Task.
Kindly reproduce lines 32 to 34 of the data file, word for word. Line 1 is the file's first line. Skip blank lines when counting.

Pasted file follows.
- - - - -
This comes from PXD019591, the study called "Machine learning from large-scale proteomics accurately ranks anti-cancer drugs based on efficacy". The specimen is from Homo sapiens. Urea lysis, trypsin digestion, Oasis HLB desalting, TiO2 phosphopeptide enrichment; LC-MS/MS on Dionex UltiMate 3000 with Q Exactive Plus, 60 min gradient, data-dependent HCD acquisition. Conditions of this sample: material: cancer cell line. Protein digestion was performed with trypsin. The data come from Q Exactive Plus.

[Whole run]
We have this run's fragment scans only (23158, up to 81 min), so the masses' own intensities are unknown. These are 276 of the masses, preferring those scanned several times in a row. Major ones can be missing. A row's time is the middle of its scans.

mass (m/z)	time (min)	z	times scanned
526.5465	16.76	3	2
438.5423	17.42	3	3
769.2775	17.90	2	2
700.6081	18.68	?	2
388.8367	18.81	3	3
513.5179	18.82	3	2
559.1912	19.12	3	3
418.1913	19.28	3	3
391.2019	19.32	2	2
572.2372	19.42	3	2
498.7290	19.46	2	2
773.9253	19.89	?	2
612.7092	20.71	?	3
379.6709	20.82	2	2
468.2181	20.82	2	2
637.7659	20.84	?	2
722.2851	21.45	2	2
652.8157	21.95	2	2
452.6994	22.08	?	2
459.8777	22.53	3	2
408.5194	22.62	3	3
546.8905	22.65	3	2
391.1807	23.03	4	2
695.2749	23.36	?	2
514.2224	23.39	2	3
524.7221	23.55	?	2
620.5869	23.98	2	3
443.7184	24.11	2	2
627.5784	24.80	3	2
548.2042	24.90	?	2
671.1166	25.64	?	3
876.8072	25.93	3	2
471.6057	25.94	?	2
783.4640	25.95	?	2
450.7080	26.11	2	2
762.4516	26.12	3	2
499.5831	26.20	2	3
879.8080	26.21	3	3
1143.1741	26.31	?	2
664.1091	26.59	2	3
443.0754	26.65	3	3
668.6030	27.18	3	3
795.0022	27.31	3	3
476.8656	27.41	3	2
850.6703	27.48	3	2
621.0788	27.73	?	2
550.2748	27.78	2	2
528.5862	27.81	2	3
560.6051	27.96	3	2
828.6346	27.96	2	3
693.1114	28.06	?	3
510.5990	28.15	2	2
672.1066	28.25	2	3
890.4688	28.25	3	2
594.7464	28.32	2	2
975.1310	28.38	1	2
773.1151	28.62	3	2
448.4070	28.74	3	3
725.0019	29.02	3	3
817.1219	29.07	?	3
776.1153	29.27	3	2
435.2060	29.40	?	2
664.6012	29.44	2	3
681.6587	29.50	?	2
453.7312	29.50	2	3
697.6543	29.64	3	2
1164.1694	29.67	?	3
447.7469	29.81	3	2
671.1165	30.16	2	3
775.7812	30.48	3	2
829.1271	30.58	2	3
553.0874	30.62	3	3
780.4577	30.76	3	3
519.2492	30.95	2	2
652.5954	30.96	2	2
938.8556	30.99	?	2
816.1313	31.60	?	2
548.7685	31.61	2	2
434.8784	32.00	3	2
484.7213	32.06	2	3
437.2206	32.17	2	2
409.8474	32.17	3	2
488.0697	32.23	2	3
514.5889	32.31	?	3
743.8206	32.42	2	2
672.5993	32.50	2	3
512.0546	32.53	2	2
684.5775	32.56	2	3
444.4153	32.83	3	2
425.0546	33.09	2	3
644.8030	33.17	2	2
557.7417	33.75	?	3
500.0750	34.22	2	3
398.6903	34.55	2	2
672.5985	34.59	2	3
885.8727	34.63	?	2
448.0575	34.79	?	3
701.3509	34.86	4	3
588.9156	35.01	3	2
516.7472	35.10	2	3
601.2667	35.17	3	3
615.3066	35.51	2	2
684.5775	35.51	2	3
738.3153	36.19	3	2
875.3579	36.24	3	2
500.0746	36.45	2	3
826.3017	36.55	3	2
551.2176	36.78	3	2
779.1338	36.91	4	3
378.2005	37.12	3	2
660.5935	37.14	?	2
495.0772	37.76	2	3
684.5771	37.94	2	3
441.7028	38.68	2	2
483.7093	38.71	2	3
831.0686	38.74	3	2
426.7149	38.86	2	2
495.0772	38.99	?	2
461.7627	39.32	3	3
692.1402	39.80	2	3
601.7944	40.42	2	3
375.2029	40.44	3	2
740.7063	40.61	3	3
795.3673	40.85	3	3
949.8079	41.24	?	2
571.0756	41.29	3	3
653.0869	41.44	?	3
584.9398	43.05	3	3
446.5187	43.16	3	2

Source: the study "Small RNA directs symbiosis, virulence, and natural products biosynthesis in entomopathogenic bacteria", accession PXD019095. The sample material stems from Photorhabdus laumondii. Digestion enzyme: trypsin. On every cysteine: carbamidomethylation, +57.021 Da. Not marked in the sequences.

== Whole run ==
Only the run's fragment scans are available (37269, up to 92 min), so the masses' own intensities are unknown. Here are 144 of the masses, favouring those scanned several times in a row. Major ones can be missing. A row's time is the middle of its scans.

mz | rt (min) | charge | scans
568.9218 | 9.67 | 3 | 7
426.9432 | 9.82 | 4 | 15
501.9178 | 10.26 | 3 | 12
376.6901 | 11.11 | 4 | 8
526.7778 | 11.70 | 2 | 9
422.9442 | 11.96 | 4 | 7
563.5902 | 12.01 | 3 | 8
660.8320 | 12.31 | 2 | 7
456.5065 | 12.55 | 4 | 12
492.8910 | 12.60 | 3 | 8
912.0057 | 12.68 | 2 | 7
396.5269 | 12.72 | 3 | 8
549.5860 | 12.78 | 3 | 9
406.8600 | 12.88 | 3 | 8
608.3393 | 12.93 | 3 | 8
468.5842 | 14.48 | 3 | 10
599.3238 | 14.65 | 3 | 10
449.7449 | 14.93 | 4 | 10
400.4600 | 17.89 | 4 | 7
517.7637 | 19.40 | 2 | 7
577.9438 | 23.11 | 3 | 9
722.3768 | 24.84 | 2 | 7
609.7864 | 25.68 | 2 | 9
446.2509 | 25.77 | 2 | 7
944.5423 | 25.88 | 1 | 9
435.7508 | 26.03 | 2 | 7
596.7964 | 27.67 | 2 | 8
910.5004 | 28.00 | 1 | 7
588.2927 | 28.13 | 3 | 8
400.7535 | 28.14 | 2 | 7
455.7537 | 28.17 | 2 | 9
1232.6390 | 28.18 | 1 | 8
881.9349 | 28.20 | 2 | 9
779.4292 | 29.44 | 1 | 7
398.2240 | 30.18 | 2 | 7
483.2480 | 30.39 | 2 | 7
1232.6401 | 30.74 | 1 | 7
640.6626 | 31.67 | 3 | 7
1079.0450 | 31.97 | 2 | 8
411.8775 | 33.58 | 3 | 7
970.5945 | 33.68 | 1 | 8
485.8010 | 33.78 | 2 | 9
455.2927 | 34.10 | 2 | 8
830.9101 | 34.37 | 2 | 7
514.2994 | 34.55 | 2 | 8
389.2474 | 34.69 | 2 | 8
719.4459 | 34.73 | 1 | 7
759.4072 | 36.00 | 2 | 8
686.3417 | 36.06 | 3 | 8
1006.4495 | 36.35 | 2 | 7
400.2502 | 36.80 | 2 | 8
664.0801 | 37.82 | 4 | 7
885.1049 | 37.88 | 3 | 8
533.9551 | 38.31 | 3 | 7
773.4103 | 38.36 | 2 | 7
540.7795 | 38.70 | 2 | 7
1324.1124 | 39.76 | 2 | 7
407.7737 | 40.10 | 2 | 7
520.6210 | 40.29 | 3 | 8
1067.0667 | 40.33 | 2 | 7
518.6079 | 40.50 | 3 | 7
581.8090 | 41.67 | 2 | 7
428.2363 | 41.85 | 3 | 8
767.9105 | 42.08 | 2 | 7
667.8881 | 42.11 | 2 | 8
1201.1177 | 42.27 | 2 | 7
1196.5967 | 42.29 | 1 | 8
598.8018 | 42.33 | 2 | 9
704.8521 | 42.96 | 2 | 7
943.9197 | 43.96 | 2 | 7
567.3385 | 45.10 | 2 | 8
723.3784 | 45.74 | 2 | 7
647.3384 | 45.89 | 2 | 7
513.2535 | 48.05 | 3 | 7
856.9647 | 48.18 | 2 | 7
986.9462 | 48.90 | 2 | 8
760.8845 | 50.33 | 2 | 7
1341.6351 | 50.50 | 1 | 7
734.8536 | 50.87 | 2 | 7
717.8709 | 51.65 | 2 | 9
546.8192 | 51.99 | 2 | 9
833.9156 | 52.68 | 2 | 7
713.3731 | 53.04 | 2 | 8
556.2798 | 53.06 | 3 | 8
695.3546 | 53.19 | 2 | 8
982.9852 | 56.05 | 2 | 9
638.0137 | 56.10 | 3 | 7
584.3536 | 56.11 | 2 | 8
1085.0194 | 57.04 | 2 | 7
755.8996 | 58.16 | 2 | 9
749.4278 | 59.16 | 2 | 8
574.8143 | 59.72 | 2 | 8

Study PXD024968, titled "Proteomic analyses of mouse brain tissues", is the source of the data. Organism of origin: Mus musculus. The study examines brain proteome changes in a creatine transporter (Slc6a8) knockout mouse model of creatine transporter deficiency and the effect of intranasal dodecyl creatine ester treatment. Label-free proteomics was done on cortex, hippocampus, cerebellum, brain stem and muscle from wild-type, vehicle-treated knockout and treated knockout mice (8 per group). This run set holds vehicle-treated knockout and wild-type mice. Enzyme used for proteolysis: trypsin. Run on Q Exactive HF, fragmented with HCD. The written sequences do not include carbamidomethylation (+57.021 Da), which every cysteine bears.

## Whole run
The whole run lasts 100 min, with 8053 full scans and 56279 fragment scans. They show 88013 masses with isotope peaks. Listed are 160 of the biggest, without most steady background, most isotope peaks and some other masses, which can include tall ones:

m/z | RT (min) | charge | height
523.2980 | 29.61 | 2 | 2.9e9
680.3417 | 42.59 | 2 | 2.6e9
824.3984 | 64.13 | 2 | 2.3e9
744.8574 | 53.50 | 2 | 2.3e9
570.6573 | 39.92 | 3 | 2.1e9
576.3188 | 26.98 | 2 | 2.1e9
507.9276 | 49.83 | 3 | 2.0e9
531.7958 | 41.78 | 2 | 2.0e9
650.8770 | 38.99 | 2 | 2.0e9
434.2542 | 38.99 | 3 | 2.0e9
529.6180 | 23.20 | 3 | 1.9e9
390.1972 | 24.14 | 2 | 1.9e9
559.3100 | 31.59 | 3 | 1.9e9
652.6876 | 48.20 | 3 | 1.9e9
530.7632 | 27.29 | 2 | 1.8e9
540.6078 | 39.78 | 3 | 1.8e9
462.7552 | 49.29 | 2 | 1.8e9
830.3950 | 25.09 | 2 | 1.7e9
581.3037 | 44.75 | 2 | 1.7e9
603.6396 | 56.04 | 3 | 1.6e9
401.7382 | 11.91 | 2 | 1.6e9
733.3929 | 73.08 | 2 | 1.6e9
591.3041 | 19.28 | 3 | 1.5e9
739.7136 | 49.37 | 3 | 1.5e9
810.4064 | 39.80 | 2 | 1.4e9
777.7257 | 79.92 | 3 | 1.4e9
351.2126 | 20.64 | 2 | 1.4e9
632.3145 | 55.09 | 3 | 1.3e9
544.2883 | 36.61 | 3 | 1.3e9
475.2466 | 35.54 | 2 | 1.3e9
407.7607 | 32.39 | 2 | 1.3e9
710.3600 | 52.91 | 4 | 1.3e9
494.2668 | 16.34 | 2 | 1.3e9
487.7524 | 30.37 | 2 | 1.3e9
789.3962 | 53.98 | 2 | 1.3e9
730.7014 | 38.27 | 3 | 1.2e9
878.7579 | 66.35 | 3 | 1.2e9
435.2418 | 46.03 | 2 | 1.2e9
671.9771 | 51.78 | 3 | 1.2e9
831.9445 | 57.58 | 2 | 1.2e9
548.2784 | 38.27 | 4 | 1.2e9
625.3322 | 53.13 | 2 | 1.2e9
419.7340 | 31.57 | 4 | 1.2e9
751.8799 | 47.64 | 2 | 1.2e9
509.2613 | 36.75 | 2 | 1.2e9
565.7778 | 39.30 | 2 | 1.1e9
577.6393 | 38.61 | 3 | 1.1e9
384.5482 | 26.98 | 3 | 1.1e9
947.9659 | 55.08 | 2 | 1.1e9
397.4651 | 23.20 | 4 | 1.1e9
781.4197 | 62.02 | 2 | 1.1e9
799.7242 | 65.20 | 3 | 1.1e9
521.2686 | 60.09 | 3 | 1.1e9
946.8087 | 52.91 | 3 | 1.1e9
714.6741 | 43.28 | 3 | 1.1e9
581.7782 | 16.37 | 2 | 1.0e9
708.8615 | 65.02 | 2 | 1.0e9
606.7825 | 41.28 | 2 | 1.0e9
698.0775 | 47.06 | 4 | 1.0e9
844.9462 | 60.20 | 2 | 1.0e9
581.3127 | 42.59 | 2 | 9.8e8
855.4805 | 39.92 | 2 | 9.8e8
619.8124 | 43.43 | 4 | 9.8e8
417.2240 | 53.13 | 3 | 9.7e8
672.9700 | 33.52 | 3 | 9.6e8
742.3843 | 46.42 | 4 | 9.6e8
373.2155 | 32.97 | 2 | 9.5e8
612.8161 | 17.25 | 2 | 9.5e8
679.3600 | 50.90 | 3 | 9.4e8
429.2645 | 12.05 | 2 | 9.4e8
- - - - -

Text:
443.7184	24.11	2	2
627.5784	24.80	3	2
548.2042	24.90	?	2